In April, a Fifth Avenue duplex was listed for a staggering $120 million, taking the title of most expensive listing in all of New York City.
The 12,000-square-foot co-op at 834 Fifth Avenue belonged to late financier John Gutfreund (he earned the nickname “King of Wall Street”) and his wife Susan. Gutfreund, the CEO of Salomon Brothers until he was forced to resign in 1991 in the midst of the Treasury bond-trading scandal, passed away in March, and shortly thereafter his wife put the 20-room apartment for sale. Understandably, she felt the home was simply too large for just one person.
After five months sitting on the market, the price tag just dropped to $96 million. It’s still a hefty bundle of cash, to say the least, despite falling out of that exclusive little group of $100 million-and-up listings.
The limestone building’s co-op board is notoriously difficult, though—they reportedly don’t accept any financing, and we assume there are only so many individuals with the cash to spare in order to make such a purchase.
The corner duplex is rather incredible, if not just for the mammoth proportions. It is located on the seventh and eighth floors of the Rosario Candela-designed building, and it boasts a “palatial” entry gallery with 24-foot ceilings, classic original moldings, and a marble staircase, so says the listing that Brown Harris Stevens brokers John Burger and Richard Ziegelasch are sharing with Key-Ventures brokers Craig Dix and A Laurance Kaiser, IV. There is one library on the first level, as well as an upper level dining room (just one would not be enough) decked out in 17th-century leather walls and two fireplaces.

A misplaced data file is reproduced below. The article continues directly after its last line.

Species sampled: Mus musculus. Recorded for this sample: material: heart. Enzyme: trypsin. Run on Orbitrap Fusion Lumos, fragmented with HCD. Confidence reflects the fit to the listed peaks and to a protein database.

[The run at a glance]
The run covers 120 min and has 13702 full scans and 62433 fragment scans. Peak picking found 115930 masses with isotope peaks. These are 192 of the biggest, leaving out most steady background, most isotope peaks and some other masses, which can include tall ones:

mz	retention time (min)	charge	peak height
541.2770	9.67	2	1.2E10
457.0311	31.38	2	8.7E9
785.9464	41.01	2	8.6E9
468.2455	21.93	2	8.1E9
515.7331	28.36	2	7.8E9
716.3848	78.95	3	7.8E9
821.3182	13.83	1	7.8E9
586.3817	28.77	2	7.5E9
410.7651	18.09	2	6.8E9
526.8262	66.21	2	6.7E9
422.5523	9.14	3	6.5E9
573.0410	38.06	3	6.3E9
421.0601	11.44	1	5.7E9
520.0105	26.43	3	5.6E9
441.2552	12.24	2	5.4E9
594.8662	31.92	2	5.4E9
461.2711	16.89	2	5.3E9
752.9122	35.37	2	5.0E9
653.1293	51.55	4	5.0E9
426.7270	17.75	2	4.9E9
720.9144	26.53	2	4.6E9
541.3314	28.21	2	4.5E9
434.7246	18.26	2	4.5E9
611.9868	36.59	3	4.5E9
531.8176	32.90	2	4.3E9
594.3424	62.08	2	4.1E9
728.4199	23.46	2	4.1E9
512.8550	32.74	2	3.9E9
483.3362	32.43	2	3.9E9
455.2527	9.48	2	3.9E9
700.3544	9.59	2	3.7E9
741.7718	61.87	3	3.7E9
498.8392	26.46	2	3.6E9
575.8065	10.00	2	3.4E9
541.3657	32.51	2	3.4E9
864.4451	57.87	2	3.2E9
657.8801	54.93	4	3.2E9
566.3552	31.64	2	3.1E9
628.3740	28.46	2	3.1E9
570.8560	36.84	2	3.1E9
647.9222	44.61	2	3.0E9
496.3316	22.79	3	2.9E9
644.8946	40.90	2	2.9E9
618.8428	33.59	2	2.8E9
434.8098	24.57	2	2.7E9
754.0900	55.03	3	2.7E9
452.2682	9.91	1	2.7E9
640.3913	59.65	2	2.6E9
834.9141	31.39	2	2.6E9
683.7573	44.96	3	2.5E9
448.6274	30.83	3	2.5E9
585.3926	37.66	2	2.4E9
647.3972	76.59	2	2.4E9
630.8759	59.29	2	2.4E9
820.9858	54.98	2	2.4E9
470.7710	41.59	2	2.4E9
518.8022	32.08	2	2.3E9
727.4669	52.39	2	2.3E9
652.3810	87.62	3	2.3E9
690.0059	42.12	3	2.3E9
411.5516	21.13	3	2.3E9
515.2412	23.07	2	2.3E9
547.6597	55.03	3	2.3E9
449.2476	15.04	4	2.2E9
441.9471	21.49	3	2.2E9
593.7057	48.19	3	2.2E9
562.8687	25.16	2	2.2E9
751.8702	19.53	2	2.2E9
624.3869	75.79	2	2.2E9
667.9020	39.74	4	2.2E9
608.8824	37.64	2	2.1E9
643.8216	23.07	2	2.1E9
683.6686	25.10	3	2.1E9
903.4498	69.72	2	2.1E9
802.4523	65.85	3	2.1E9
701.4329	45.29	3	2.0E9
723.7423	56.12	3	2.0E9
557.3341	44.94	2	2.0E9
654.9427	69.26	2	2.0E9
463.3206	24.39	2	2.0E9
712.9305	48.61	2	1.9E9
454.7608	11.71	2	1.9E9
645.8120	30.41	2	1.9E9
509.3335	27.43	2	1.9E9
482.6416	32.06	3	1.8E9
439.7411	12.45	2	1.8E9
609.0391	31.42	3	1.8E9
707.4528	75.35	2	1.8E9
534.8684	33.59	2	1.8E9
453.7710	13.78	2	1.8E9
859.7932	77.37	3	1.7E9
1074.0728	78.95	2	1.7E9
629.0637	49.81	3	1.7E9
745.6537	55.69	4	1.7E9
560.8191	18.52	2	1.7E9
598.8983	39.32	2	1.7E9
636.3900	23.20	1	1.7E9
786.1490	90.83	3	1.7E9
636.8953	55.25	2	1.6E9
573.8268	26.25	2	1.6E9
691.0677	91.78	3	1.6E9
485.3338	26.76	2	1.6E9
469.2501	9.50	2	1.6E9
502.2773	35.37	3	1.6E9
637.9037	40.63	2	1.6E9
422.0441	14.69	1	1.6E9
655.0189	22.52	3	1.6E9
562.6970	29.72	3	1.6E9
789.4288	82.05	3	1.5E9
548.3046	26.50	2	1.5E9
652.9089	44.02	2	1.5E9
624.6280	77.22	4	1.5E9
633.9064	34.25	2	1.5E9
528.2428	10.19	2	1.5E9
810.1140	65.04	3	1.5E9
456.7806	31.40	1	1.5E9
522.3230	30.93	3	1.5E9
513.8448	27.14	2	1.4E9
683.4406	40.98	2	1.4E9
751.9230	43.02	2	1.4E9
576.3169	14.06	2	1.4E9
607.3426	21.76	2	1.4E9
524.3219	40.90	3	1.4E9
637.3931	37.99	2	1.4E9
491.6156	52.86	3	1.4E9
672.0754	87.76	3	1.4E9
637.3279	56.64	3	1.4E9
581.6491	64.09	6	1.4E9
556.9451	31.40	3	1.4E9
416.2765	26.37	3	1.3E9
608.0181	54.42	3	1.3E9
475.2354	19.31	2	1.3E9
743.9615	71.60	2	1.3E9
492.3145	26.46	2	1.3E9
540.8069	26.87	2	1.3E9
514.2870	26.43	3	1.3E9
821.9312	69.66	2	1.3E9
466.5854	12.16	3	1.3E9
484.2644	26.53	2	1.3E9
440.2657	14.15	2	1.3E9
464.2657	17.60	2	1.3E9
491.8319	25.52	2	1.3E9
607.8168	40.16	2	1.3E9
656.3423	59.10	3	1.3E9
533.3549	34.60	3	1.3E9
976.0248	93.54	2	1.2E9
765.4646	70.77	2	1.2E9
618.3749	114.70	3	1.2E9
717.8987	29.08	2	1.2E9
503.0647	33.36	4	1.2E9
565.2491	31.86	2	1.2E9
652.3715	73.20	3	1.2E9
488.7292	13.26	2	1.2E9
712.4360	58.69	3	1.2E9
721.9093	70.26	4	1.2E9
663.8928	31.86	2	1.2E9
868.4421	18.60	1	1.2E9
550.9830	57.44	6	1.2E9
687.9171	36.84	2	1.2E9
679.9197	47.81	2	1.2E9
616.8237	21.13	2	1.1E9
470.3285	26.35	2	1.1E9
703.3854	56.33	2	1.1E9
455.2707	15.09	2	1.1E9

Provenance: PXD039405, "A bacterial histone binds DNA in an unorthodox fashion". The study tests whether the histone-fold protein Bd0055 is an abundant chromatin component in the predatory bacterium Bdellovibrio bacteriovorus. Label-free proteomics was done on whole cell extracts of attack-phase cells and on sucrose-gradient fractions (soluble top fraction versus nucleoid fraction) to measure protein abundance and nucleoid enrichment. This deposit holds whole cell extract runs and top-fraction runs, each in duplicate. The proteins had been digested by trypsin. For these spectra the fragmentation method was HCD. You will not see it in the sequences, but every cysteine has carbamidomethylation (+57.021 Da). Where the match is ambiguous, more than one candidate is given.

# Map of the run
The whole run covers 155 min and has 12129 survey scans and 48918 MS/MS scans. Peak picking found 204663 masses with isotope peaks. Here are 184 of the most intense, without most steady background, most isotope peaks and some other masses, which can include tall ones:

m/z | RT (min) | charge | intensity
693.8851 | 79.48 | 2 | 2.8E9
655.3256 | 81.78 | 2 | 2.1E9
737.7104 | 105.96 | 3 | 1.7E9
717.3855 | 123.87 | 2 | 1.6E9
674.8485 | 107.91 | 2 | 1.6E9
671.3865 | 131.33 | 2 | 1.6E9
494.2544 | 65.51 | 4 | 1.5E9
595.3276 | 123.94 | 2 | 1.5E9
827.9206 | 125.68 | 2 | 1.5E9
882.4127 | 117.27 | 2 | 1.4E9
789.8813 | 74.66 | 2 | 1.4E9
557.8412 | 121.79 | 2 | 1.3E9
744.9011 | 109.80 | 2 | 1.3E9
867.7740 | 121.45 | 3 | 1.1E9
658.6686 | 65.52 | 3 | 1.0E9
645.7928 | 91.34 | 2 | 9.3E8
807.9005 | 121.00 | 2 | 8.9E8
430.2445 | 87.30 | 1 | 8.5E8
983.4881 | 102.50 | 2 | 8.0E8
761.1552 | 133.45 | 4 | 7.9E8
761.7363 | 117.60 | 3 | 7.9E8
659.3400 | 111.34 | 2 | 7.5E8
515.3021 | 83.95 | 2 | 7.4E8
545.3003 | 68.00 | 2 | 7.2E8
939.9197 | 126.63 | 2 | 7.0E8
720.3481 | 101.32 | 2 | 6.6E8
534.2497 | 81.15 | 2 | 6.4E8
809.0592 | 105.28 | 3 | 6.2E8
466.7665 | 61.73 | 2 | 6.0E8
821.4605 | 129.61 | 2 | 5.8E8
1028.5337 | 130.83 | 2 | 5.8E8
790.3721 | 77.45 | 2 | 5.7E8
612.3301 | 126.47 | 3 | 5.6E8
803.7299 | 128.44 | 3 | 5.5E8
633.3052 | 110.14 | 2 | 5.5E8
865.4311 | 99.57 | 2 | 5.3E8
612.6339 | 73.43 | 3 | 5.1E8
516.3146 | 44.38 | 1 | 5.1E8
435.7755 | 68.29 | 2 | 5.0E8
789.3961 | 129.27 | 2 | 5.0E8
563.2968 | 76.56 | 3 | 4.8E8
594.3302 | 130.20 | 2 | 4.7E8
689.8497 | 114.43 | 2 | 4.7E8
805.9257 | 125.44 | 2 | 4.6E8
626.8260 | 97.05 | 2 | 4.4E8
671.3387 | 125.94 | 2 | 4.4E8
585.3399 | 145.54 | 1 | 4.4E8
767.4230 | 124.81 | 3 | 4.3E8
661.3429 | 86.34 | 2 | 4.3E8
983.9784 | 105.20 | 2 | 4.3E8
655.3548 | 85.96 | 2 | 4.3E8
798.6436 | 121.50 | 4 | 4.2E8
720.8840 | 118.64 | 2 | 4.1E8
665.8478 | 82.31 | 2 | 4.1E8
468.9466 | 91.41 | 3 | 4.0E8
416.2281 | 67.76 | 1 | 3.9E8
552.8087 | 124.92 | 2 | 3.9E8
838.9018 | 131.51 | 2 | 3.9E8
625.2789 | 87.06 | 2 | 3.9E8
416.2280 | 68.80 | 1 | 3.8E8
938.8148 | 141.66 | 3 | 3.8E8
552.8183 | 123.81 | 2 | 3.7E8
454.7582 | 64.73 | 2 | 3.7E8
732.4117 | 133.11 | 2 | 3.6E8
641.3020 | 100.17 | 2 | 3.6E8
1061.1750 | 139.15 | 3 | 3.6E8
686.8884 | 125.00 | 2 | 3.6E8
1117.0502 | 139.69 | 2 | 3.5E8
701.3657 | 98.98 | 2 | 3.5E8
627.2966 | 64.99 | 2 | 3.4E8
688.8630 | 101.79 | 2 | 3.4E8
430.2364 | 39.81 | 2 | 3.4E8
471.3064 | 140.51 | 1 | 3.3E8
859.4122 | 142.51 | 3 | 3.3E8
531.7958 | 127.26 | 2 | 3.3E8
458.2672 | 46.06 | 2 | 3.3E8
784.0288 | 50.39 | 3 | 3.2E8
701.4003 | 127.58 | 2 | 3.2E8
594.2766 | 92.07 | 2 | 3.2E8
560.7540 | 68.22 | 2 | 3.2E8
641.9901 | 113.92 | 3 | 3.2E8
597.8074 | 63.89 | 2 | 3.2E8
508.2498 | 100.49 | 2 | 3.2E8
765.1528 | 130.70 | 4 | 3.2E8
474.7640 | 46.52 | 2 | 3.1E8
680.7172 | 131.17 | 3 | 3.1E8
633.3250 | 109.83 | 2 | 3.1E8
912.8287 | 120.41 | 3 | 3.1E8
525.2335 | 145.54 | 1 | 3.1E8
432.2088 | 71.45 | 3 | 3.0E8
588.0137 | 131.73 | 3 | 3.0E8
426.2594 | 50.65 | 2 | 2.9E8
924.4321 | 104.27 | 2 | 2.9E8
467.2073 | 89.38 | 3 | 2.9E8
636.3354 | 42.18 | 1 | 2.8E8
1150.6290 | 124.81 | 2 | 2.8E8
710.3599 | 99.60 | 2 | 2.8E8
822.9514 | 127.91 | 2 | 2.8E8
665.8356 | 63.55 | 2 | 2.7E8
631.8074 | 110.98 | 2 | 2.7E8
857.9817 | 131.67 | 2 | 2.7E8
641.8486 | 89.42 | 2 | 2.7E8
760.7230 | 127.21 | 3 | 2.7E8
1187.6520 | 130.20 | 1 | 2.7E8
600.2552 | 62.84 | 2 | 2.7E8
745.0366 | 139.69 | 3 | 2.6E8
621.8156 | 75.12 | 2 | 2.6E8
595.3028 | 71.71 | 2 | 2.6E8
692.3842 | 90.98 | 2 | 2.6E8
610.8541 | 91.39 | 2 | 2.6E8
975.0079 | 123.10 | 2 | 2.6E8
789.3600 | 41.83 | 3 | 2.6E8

The 1,600-square-foot master suite is larger than many an apartment in this city, and includes a sitting room and a fireplace. There’s an original 1930s marbled and mirrored bathroom as well as an additional bathroom and dressing room, of course.
The Gutfreunds purchased the apartment in the 1980s, Burger told The Wall Street Journal, noting that a buyer would “likely update the apartment,” but “many people will appreciate and want to preserve the grandeur of what is there.” Well, now that the potential buyer may save approximately $24 million, we think they could definitely invest in some renovations.